A man’s convictions of neglect of his infant daughter resulting in death was affirmed Wednesday by the Indiana Supreme Court when justices ruled it was not improper under Indiana Evidence Rule 404(b) to admit other-bad-acts evidence to show lack of accident, so long as a there was reliable assurance that an accident defense would be raised.
Jeffrey Fairbanks was convicted of murder for causing the death of his infant daughter Janna when he placed a pillow over her face to silence her while he slept. When he woke up hours later, she was dead. Fairbanks admitted to putting Janna’s body in a dumpster, and although police found the blanket she was wrapped in, her body was never recovered.
The state introduced evidence at trial that Fairbanks had placed a pillow over Janna’s face on at least two prior occasions to muffle her crying, but Fairbanks appealed to the high court in part that such evidence was inadmissible pursuant to Evidence Rule 404(b). He specifically argued that the evidence of a crime, wrong, or other act was admissible to prove lack of accident only if the defendant first claims accident, which he argued he never did.
However, the high court ruled in Jeffrey Fairbanks v. State of Indiana, 18S-CR-604, that admitting such evidence was not improper under Rule 404(b) because the state had “reliable assurance” that he would raise an accident defense at trial based on statements he made before trial to police and to news media outlets.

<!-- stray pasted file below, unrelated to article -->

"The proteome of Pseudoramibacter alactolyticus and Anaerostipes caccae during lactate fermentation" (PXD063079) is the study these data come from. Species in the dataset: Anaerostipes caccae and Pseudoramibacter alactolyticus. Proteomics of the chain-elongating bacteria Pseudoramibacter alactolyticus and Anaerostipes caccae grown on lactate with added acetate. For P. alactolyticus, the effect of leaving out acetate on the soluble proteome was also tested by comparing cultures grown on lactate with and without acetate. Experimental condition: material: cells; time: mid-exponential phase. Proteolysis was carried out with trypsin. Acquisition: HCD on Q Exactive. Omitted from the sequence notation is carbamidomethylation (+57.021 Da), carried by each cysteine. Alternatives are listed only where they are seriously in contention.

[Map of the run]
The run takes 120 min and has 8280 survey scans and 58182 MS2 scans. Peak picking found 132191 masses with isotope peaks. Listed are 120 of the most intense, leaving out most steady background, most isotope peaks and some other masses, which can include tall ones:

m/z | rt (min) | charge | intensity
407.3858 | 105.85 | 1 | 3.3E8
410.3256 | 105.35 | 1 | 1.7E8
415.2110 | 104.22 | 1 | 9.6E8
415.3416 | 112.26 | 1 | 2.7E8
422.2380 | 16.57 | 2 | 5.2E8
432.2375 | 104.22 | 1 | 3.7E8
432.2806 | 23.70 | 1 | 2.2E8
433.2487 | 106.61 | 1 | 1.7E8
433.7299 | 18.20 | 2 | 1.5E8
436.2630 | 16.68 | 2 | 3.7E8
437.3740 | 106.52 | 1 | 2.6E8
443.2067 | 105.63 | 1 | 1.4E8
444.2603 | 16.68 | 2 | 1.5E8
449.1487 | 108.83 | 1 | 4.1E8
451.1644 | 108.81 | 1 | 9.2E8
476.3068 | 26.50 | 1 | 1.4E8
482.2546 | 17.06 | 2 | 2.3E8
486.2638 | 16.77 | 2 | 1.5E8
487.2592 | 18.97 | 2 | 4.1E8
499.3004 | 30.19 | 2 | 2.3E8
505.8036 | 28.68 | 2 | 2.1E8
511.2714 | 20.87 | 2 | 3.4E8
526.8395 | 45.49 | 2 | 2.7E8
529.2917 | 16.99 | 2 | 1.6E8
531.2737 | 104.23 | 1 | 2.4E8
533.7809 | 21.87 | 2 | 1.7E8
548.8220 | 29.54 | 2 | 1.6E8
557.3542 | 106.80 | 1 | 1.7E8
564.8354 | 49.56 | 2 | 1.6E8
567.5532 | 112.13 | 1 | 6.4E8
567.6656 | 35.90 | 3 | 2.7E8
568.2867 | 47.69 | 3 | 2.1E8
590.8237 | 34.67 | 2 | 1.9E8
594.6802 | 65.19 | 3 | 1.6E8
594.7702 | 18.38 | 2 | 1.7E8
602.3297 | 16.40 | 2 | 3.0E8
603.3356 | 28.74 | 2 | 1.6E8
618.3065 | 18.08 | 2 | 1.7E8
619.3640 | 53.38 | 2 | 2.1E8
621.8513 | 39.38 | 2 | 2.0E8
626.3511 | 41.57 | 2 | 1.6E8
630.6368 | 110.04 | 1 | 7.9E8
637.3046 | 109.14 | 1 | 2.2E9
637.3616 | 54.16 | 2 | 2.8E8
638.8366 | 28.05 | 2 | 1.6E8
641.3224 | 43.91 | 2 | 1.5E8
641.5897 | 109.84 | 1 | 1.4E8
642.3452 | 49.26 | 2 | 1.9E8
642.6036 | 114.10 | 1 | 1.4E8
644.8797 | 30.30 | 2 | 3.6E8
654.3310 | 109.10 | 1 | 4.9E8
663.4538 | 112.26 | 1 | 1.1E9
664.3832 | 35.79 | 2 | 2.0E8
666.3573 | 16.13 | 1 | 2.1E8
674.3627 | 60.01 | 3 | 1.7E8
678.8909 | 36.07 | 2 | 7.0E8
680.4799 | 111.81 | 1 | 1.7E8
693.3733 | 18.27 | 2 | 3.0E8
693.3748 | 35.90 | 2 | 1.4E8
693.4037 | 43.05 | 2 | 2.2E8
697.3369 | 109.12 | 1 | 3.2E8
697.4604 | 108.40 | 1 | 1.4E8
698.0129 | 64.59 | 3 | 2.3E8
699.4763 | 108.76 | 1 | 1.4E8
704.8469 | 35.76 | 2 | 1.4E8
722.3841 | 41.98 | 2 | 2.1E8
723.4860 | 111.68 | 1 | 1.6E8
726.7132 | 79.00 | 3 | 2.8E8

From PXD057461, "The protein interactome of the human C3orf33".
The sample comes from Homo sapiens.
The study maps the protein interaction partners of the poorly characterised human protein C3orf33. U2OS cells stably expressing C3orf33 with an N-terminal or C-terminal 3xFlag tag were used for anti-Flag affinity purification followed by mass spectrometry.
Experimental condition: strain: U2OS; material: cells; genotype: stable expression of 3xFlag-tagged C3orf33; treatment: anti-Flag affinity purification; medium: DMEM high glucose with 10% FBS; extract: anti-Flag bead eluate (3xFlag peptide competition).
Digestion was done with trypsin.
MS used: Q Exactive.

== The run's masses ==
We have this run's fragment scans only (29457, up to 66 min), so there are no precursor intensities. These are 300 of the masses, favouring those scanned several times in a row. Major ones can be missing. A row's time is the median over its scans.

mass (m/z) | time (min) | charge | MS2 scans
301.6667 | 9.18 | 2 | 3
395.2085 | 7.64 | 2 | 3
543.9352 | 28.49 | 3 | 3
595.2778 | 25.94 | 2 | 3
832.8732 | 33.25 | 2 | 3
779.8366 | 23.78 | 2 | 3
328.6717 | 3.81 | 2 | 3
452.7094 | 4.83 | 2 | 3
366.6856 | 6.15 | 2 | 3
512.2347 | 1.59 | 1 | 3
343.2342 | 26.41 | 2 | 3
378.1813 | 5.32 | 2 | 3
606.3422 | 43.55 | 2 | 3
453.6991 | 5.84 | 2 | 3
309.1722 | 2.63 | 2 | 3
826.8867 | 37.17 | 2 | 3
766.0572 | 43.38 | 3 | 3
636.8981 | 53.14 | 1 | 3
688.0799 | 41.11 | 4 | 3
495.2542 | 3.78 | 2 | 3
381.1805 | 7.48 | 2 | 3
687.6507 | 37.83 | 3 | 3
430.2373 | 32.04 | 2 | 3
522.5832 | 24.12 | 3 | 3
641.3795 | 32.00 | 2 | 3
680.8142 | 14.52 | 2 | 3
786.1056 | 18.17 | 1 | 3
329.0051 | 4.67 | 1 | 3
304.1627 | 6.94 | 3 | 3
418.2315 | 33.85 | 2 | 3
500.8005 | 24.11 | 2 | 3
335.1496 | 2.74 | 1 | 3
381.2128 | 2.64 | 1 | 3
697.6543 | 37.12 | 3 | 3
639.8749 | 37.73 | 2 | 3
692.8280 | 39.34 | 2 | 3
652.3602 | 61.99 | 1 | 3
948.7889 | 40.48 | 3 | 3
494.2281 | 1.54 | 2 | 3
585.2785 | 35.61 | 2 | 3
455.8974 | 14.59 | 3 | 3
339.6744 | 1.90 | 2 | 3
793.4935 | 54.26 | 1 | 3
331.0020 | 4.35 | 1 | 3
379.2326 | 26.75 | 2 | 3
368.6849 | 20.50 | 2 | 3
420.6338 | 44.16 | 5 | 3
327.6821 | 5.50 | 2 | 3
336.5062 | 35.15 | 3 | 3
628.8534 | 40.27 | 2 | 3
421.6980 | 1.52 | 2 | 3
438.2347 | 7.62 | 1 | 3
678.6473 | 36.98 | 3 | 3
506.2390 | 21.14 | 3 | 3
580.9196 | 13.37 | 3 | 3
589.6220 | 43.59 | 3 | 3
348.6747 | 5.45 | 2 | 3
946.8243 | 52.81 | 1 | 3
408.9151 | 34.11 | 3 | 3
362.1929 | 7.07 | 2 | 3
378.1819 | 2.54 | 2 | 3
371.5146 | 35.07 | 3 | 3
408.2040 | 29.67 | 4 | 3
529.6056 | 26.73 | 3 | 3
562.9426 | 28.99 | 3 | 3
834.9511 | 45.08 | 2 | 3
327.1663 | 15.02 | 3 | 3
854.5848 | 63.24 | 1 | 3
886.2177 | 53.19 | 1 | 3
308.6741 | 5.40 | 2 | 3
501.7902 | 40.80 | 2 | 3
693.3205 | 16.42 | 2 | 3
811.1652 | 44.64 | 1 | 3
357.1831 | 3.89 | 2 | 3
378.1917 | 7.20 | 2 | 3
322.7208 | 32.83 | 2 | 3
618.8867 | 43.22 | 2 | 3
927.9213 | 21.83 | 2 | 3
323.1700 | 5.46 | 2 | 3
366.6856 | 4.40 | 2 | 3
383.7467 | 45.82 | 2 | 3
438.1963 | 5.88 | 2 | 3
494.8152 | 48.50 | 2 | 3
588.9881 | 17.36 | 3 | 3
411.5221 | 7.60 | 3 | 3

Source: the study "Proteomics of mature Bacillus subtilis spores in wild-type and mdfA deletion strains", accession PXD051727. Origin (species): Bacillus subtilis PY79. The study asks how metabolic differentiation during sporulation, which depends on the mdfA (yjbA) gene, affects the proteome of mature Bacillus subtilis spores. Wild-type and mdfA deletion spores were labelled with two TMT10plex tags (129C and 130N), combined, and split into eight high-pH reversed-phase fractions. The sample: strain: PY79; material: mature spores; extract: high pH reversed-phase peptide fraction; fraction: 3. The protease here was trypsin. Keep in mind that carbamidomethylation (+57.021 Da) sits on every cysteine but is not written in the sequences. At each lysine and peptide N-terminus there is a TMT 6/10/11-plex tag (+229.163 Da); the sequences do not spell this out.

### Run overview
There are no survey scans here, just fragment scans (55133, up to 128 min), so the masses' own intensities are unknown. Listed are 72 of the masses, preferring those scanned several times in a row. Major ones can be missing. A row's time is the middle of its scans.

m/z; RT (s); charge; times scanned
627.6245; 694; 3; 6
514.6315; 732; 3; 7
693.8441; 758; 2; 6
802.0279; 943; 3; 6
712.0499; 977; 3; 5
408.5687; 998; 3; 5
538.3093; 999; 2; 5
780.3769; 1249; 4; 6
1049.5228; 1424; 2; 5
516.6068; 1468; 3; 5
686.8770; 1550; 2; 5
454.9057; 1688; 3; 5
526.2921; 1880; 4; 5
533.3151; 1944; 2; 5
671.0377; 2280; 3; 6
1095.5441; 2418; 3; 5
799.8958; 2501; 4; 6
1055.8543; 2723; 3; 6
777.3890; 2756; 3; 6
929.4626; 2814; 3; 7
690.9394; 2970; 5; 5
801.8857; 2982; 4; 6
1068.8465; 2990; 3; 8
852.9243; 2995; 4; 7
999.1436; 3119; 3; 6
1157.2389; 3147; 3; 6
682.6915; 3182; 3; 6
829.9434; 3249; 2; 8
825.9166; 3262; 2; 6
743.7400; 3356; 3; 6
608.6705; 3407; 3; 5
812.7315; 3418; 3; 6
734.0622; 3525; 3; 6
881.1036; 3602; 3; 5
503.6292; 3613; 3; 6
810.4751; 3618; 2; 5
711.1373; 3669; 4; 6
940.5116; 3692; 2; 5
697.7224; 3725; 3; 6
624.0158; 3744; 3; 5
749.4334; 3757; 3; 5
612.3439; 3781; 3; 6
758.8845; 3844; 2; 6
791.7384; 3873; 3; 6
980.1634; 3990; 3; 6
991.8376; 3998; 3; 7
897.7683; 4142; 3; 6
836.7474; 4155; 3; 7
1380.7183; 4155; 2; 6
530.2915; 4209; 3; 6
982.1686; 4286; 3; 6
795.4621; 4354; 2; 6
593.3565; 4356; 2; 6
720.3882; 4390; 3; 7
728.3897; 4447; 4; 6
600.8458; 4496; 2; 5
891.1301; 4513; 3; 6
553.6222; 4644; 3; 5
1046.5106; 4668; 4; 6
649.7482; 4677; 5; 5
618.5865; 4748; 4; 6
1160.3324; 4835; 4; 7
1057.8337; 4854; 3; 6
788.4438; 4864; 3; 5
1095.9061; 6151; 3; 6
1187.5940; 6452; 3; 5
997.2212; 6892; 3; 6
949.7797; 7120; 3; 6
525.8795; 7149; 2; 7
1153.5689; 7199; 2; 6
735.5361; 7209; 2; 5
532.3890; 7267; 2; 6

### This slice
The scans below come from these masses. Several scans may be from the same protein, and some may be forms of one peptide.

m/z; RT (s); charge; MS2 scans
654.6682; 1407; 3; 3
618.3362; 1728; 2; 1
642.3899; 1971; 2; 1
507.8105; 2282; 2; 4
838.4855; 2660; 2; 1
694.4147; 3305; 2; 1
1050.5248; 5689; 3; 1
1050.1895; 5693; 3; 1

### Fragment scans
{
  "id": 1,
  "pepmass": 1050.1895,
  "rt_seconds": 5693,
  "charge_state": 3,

Writing for the unanimous panel, Chief Justice Loretta Rush posed the question: Does a criminal defendant have to affirmatively raise an accident defense before the State may introduce other-bad-acts evidence to show the charged conduct was not an accident?
Finding no “no clear-cut answer” to that question under Indiana law, the high court sought guidance Wickizer v. State, 626 N.E.2d 795, 797 (Ind. 1993). Focusing on the relationship between “lack of accident” and “intent,” as well as reasons underlying Wickizer’s narrow construction of the intent exception, the high court concluded that the lack-of-accident exception was a subset of intent, and therefore Wickizer could be applied to it.
It thus concluded that before the state could offer other-bad-acts evidence of lack of accident, one of two things must take place: (1) the State has ‘reliable assurance’ that an accident defense will be raised, or (2) the defendant places accident at issue at trial.
“Fairbanks claimed to police that although it did not look like he had rolled onto his infant daughter, it was the ‘only’ thing he could think of. And Fairbanks explained to two media outlets that he didn’t know much about ‘roll-over deaths.’ Given those statements, the State had every reason to suspect that Fairbanks would advance a theory that Janna’s death was accidental,” the high court wrote.
It also noted that Fairbanks did raise the issue of accident during trial, albeit after the evidence was introduced, and that the trial court properly found that the pillow evidence cleared Rule 403’s balancing test.
“Although the pillow evidence certainly painted Fairbanks in a bad light, its prejudicial impact was significantly trumped by the evidence’s highly probative value to show that Janna’s death was not accidental — especially considering her body was never recovered,” the high court continued.
“The accident exception was thus available to the State when it offered the 404(b) evidence in question. And because that pillow evidence’s probative value was not substantially outweighed by its prejudicial effect under Rule 403, the trial court did not abuse its discretion in admitting the evidence,” the high court concluded. “We thus affirm Fairbanks’s conviction for felony neglect of a dependent resulting in death.”